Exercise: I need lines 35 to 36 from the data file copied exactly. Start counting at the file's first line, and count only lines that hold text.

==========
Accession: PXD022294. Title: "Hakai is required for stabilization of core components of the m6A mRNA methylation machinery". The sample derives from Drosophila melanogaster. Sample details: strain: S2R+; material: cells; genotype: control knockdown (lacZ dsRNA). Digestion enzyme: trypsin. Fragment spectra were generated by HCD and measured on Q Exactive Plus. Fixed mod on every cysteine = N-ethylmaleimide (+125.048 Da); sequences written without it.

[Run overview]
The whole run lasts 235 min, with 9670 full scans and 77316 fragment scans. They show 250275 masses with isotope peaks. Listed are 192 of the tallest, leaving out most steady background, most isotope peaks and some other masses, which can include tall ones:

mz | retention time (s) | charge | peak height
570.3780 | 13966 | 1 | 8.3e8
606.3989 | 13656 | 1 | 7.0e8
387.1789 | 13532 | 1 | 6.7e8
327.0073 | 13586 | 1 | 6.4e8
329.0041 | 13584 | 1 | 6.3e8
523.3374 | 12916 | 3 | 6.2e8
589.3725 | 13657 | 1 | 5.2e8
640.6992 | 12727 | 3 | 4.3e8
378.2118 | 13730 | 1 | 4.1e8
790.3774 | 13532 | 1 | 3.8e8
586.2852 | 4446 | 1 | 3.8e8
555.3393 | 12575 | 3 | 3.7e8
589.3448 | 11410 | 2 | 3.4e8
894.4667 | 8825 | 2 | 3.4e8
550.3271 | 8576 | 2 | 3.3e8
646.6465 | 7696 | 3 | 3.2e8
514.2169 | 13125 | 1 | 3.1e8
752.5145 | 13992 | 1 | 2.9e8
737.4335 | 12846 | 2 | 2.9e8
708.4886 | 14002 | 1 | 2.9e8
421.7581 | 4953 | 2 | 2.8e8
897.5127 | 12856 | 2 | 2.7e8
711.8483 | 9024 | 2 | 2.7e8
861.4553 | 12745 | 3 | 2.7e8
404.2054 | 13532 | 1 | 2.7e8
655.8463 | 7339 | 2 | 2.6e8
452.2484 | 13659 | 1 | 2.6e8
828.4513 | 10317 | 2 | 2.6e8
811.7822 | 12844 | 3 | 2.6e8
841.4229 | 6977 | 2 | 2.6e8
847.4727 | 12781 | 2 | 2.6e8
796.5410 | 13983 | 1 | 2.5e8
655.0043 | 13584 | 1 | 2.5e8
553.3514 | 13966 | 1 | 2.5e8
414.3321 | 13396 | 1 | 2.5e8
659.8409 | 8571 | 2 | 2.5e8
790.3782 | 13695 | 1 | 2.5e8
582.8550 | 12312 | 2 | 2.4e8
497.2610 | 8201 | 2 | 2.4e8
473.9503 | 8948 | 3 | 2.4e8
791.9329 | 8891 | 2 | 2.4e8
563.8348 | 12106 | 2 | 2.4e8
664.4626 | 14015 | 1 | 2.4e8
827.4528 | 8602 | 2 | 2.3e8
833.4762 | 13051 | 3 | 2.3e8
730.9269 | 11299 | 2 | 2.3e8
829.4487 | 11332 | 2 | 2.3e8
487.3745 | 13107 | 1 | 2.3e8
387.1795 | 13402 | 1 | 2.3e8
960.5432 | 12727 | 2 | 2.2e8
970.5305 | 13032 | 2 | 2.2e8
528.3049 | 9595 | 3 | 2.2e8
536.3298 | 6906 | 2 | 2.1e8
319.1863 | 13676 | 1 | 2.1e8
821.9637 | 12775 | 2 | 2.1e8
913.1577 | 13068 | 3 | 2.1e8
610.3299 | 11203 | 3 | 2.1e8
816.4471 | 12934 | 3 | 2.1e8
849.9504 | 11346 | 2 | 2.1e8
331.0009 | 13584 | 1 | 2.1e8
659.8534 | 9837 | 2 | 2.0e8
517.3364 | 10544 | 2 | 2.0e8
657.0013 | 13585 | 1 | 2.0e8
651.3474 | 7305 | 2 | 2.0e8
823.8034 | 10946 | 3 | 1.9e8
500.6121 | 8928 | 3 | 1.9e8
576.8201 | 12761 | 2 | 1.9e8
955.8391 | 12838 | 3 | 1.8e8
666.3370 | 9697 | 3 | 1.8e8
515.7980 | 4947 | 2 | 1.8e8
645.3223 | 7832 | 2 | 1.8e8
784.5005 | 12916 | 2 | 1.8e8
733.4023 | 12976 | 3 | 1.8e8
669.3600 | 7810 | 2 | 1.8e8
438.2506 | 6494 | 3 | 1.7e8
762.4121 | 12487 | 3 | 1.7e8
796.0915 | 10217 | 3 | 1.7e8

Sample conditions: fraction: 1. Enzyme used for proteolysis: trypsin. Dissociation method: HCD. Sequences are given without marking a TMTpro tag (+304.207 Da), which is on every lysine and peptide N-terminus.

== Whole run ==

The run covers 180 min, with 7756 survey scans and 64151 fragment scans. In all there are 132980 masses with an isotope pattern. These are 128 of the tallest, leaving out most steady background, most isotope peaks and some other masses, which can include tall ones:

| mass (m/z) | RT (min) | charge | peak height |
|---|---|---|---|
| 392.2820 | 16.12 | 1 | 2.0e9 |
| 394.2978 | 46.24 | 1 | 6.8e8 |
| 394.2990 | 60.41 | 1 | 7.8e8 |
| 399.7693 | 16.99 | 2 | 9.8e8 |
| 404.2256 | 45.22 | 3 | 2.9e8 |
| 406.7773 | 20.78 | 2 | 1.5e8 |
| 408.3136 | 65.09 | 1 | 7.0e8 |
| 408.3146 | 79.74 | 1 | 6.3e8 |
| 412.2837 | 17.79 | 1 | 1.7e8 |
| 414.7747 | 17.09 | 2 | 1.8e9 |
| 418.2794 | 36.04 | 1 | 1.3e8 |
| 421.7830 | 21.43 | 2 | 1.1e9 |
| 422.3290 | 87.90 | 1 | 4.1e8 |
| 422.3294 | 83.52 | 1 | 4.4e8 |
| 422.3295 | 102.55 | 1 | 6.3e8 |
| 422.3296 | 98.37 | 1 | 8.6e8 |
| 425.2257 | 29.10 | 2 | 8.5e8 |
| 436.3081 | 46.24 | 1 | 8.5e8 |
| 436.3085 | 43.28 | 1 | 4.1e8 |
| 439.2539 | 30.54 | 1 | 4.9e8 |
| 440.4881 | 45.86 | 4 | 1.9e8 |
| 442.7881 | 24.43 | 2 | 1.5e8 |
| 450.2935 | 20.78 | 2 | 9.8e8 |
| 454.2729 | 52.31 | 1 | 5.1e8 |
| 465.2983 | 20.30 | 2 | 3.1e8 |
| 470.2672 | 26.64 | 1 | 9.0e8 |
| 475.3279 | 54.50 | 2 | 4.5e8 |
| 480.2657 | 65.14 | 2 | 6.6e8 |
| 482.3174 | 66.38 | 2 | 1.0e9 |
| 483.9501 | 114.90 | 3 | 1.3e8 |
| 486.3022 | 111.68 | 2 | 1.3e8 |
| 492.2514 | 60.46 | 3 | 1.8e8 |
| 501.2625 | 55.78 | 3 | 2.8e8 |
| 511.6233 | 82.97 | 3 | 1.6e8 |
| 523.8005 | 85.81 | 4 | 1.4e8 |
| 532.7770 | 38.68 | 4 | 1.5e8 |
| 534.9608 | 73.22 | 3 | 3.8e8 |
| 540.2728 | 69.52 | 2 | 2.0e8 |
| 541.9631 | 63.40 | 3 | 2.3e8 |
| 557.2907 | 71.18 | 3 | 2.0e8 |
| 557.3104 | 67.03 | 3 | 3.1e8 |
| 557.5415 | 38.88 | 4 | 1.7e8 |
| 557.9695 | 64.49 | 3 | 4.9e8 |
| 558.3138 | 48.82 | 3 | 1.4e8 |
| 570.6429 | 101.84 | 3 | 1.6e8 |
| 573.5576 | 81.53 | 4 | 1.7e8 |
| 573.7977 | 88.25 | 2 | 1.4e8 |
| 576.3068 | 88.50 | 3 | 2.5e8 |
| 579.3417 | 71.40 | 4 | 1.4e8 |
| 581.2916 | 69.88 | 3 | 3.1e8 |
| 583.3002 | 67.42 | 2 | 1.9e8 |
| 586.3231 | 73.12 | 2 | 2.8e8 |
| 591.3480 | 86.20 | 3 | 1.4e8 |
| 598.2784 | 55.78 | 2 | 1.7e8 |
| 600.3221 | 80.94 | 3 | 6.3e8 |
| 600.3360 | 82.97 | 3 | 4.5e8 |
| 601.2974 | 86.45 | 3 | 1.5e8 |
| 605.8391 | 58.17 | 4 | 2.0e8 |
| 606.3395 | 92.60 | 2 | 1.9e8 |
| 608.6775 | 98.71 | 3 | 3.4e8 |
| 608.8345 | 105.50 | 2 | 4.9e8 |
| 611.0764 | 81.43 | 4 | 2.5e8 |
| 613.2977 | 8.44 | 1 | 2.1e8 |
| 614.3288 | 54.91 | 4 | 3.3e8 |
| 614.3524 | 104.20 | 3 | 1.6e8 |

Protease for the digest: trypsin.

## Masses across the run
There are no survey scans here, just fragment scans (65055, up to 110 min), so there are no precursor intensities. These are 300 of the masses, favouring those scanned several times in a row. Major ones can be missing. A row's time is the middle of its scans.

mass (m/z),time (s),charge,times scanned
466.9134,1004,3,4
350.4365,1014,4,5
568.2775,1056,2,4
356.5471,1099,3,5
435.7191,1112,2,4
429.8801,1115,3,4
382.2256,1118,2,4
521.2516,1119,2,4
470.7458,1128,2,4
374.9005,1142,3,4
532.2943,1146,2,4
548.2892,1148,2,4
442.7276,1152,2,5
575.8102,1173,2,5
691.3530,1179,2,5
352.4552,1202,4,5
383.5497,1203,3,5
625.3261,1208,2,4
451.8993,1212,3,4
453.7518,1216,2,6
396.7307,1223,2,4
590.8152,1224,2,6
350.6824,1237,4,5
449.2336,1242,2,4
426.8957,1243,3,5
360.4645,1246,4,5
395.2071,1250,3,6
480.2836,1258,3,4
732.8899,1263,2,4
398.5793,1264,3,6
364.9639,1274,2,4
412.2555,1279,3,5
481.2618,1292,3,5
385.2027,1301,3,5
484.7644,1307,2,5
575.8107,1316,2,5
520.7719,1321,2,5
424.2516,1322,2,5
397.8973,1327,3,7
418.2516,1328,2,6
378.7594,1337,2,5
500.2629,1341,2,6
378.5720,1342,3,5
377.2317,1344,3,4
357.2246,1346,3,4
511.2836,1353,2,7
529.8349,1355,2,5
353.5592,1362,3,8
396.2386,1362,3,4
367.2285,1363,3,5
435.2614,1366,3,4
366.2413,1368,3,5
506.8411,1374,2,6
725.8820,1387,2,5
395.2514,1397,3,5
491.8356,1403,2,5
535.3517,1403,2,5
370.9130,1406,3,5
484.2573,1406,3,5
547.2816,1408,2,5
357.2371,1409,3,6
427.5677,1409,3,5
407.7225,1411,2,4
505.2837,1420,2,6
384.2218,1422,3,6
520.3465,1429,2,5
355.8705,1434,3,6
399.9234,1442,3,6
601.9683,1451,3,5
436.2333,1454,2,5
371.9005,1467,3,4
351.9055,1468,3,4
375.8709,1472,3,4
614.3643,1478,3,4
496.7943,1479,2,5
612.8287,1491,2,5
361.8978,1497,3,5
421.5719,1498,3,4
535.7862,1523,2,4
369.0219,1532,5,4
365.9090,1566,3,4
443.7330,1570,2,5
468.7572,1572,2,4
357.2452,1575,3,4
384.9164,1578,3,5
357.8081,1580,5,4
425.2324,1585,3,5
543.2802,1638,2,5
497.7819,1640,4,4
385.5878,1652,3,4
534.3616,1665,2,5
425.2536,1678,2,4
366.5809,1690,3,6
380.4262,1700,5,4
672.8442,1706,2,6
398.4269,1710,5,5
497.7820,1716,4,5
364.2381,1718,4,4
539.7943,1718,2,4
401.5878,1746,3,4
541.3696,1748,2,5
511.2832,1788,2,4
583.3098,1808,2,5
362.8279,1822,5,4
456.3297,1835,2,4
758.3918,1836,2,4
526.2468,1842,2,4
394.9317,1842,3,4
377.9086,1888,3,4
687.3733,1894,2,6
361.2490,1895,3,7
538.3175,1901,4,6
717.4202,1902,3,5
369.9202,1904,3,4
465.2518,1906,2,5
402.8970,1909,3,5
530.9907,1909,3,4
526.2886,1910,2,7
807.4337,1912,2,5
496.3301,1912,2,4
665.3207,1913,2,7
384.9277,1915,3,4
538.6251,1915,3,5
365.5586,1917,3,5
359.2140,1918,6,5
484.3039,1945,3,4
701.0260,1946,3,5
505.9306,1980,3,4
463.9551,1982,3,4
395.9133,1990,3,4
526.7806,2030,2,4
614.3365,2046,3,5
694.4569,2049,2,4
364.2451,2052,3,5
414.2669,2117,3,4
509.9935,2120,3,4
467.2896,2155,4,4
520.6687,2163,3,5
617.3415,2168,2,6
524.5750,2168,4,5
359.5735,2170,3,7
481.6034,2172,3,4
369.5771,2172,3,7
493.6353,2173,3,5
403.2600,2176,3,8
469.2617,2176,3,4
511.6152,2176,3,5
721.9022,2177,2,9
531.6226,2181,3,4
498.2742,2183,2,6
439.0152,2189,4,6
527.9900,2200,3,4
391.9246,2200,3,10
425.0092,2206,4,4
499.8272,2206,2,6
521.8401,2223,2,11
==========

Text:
847.4727 | 12781 | 2 | 2.6e8
796.5410 | 13983 | 1 | 2.5e8